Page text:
Presentation on theme: "CHAPTER 15 STRESS MANAGEMENT AND PERSONAL PRODUCTIVITY."— Presentation transcript:
CHAPTER 15 STRESS MANAGEMENT AND PERSONAL PRODUCTIVITY
PRELIMINARY THOUGHTS, continued Stress is an adaptive response to an action, situation, or event that places special demands on a person. Individual differences in the perception of an event determine if it is a stressor. Minor demands can accumulate to create stress.
PRELIMINARY THOUGHTS You might be or will become a corporate athlete—a worker who engages in high-level performance for sustained periods. To be a corporate athlete you must manage energy and stress well, plus have good work habits and time management.
SYMPTOMS AND CONSEQUENCES OF STRESS Physiological changes are responsible for most stress symptoms. The fight-or-flight response is the battle against the stressor. When faced with stress, the brain acts like a thermostat regulating the body’s response. Continuous short-range physiological changes can lead to annoying and life-threatening condition.
JOB PERFORMANCE CONSEQUENCES OF STRESS Hindrance stressors have a negative effect on motivation and performance. Challenge stressors have a positive effect on motivation and performance. An optimum level of stress exists for most people and most tasks. Prolonged stress may lead to burnout, a condition known as work exhaustion.
PERSONALITY FACTORS RELATED TO JOB STRESS Low perceived control Low self-efficacy (lacking confidence to accomplish the task) Type A behavior and hostility (demanding, impatient, often bad for heart) Negative affectivity (nasty disposition)
JOB SOURCES OF STRESS Role overload including extreme jobs Role conflict and role ambiguity Adverse environmental conditions a. Unpleasant or dangerous conditions b. Musculoskeletal disorders including carpal tunnel syndrome c. Heavy commuting (for many people)
JOB SOURCES OF STRESS, continued Environmentally induced attention deficit disorder (technology and activity overload) Job insecurity a. Worrying about losing job creates problems even if jobs are plentiful. b. Survivors of downsizing may fear future cuts, loss of friends.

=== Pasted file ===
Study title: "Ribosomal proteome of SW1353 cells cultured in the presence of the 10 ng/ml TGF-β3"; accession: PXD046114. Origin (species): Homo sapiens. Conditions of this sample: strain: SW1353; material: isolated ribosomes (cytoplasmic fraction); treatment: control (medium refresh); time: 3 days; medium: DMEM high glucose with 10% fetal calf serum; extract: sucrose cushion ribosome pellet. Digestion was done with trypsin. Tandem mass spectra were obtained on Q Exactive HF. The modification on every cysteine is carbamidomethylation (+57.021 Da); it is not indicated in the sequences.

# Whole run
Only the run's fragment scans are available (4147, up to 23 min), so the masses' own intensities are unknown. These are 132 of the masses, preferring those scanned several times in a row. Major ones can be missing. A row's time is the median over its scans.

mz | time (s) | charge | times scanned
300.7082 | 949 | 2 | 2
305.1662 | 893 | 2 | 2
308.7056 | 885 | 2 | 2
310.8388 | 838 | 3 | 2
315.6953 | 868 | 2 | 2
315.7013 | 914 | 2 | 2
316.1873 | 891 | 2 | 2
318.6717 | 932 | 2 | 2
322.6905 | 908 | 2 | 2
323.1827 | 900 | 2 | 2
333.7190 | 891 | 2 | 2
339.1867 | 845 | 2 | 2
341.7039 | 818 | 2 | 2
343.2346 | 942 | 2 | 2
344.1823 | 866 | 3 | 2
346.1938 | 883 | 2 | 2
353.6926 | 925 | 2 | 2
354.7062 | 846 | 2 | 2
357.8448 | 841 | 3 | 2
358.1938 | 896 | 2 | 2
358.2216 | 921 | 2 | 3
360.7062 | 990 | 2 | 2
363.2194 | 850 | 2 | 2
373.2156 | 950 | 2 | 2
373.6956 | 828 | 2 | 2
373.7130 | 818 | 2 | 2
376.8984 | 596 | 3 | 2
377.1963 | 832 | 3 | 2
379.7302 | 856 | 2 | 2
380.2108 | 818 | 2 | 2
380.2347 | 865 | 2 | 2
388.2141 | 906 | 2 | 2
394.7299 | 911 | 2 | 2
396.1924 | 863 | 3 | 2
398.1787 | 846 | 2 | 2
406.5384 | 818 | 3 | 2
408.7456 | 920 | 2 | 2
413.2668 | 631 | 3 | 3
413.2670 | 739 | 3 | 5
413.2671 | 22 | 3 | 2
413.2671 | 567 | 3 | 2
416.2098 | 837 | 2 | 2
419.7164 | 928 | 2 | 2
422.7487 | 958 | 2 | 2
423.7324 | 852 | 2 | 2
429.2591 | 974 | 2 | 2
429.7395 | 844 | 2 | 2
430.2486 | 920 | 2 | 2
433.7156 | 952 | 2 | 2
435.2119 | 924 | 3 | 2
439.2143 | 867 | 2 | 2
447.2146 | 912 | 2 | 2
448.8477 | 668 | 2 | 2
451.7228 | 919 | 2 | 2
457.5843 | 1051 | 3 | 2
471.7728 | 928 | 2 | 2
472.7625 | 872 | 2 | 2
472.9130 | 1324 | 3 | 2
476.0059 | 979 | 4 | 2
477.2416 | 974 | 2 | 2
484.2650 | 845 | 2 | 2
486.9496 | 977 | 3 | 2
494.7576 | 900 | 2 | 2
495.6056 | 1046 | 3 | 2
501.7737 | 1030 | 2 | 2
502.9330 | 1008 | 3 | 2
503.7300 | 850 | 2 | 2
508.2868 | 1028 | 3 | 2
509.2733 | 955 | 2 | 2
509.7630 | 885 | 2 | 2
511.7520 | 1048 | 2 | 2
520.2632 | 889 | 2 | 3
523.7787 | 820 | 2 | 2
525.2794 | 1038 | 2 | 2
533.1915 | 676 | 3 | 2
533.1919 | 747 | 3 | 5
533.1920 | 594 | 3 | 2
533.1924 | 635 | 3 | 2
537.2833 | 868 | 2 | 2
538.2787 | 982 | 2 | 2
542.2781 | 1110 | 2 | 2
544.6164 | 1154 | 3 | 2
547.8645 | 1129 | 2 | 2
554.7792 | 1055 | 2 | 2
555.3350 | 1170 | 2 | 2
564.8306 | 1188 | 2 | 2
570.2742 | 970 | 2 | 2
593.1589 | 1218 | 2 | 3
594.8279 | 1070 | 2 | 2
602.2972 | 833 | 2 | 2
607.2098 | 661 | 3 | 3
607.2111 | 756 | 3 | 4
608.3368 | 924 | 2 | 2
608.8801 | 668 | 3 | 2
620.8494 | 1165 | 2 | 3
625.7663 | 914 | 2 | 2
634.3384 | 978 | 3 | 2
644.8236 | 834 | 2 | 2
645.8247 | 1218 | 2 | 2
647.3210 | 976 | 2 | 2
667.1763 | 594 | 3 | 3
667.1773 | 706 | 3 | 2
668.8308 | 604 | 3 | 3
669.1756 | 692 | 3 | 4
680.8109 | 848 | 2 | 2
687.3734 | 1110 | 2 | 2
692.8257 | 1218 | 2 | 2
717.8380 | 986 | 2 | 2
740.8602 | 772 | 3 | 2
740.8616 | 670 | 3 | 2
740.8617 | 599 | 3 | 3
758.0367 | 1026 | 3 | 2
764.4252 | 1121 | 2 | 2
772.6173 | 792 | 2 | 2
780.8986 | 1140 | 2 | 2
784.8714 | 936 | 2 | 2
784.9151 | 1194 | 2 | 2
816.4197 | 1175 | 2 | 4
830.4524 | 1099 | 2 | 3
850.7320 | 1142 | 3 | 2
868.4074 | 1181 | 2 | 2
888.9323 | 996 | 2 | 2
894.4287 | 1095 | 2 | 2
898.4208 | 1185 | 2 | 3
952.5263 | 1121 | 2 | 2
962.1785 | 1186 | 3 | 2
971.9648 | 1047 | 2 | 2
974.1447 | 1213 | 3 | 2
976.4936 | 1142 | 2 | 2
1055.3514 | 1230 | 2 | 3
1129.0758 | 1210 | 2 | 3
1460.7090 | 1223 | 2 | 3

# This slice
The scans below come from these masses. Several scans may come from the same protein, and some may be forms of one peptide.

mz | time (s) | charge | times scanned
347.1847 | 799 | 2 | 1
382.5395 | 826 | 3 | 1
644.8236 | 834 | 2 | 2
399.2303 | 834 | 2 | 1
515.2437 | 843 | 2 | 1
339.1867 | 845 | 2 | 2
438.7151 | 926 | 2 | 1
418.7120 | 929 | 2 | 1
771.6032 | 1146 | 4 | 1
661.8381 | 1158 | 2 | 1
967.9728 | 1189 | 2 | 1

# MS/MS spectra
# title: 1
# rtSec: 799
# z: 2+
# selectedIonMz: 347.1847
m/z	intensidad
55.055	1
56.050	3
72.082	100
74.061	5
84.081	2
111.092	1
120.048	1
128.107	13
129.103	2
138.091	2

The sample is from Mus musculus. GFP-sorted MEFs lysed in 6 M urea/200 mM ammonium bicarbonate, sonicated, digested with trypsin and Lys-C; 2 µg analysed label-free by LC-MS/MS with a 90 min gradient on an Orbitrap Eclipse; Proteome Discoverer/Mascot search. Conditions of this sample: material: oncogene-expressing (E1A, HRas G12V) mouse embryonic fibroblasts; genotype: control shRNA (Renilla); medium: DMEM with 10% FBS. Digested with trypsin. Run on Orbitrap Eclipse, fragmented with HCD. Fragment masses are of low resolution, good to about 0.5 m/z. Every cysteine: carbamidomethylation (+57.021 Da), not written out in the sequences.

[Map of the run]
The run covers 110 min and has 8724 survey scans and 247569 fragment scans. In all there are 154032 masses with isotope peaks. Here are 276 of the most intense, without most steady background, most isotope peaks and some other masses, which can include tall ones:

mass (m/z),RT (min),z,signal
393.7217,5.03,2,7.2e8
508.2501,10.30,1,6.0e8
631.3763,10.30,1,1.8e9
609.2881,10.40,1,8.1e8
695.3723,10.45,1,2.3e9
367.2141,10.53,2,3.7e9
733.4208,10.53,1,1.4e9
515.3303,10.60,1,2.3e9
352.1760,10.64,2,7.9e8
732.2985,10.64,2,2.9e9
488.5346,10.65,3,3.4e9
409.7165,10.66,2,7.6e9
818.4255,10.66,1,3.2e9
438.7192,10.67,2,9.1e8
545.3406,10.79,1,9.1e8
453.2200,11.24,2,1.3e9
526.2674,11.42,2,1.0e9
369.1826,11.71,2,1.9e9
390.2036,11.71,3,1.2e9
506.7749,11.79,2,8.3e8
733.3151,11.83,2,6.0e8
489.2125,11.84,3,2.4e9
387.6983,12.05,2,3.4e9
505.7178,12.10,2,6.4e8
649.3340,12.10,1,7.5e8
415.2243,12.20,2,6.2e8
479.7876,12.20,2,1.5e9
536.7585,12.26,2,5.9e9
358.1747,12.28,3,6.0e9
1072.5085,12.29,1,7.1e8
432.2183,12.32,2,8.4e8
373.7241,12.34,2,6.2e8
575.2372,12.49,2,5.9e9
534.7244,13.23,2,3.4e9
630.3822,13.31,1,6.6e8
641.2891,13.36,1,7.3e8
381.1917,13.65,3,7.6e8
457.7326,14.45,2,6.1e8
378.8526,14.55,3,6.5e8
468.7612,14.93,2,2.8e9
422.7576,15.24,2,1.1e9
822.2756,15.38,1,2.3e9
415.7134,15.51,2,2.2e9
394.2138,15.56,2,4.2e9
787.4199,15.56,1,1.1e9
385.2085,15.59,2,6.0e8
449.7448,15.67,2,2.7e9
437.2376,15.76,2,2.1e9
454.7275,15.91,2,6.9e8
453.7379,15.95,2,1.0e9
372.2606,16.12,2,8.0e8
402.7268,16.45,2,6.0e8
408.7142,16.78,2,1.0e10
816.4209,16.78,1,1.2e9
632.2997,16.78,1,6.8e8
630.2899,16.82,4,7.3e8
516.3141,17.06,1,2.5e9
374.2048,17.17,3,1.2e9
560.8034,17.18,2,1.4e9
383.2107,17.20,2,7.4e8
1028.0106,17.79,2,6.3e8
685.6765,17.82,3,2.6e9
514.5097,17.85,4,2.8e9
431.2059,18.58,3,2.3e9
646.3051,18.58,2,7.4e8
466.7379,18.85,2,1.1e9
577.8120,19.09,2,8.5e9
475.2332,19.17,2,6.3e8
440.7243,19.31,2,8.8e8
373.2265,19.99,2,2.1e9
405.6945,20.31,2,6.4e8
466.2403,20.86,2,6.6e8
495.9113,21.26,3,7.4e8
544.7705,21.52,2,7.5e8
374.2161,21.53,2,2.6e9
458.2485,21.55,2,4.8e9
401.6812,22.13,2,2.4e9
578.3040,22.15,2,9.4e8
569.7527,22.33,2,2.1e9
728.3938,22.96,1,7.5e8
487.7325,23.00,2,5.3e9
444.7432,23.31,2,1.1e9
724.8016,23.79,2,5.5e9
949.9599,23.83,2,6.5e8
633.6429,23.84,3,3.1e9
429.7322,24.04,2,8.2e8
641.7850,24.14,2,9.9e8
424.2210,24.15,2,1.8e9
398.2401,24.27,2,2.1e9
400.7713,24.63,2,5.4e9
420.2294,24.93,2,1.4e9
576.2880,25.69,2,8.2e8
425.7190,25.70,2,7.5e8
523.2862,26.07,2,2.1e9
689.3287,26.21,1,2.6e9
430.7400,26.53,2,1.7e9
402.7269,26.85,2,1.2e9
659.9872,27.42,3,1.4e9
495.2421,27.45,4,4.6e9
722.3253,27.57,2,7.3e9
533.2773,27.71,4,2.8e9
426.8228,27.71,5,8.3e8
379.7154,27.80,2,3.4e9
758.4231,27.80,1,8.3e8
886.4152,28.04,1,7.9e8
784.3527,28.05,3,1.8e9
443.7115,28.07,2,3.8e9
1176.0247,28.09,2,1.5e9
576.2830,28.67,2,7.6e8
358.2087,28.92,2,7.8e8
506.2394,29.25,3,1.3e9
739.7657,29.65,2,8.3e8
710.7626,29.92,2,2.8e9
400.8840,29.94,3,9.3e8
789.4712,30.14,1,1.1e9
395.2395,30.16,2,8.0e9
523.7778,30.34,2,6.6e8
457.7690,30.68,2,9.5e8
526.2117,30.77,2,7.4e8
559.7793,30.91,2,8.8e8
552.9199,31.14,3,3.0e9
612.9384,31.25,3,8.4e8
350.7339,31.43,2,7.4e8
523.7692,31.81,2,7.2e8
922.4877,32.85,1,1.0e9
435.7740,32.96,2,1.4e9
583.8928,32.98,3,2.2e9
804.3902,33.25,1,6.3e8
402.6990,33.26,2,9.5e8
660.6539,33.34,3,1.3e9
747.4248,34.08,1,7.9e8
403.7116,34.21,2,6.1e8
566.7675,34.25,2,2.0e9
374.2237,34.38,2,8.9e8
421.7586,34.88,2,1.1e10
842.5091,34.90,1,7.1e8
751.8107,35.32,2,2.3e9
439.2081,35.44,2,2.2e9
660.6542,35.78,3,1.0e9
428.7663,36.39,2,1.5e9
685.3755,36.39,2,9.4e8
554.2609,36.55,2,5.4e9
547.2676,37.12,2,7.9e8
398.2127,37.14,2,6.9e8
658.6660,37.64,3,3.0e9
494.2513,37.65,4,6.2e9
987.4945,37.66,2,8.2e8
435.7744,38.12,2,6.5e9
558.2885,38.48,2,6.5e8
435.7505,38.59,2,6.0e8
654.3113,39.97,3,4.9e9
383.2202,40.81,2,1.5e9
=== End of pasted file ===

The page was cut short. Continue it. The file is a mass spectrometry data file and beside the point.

METHODS AND TECHNIQUES FOR STRESS MANAGEMENT Note: Distress is less likely if you have the right resources. Eliminate or modify the stressor. Get appropriate physical exercise. Rest sufficiently. Maintain a healthy diet. Build a support network. Practice visualization and meditation.
STRESS MANAGEMENT, continued Practice everyday techniques of stress reduction, such as: a. Learning how to relax, b. Get a massage, c. Get help with a stressful task, d. Finish something you have started, however small.
DEALING WITH PROCRASTINATION 1. Commit to what you want in life. 2. Calculate the cost of procrastination. 3. Use WIFO, or “worst in, first out.” 4. Break the task into manageable chunks. 5. Make a commitment to other people. 6. Remove some clutter from your mind. 7. Satisfy your stimulation quota in constructive ways. 8. Eliminate tangible rewards for procrastinating.
ATTITUDES AND VALUES FOR PRODUCTIVITY Begin with a mission and goals. Play the inner game of work (shut down your inner critic, so you can focus on what is important). Work smarter, not harder (plan your task, and use deliberate practice). Value orderliness and cleanliness (yet some people work well amid clutter). Value good attendance and punctuality.
ATTITUDES AND VALUES FOR PRODUCTIVITY, continued Attain a balance in life and avoid being a workaholic: a. Learn to diplomatically say no to your boss and family members. b. Workaholism is an addiction to work in which non-work is not fun. Increase your energy (rituals for body, emotions, mind, and spirit).
WORK HABITS AND SKILLS FOR PRODUCTIVITY Prepare a to-do list and set priorities. Streamline your work and emphasize important tasks. Concentrate on one important task instead of multitasking. Stay in control of paperwork and electronic work. Work productively from your home or virtual office. Enhance your Internet search skills.
POTENTIAL PROBLEMS OF MULTITASKING Can lead to problems in concentration and significant errors for most people. Errors increase, and amount of time to perform the task may double. Task may be done inefficiently. Rudeness problem occurs when multitasking in presence of others.
WORKING AT HOME OR FROM VIRTUAL OFFICE Need to be self-starter, self- disciplined. Act as if you work in traditional office. Stay in touch with teammates, and other workers as well. Minimize conducting personal life at the same time as working. Schedule regular times for meals and snacks.
OVERCOMING TIME WASTERS Time wasting depends on its purpose, such as chatting with a coworker to avoid work versus building a relationship. Even if you save just 10 minutes per day, the productivity gain over a year would be enormous. Maintaining a time log for two weeks is an effective starting point. Time wasters include daydreaming, checking e-mail too frequently, and perfectionism.
YOU KNOW YOU ARE A PERFECTIONIST WHEN YOU… Often correct the speech of others. Keep checking and rechecking your e-mails before sending. Check the expiration date on food so you can purchase the freshest. Rarely start a new assignment until you have finished the previous one. Become upset when you make a mistake.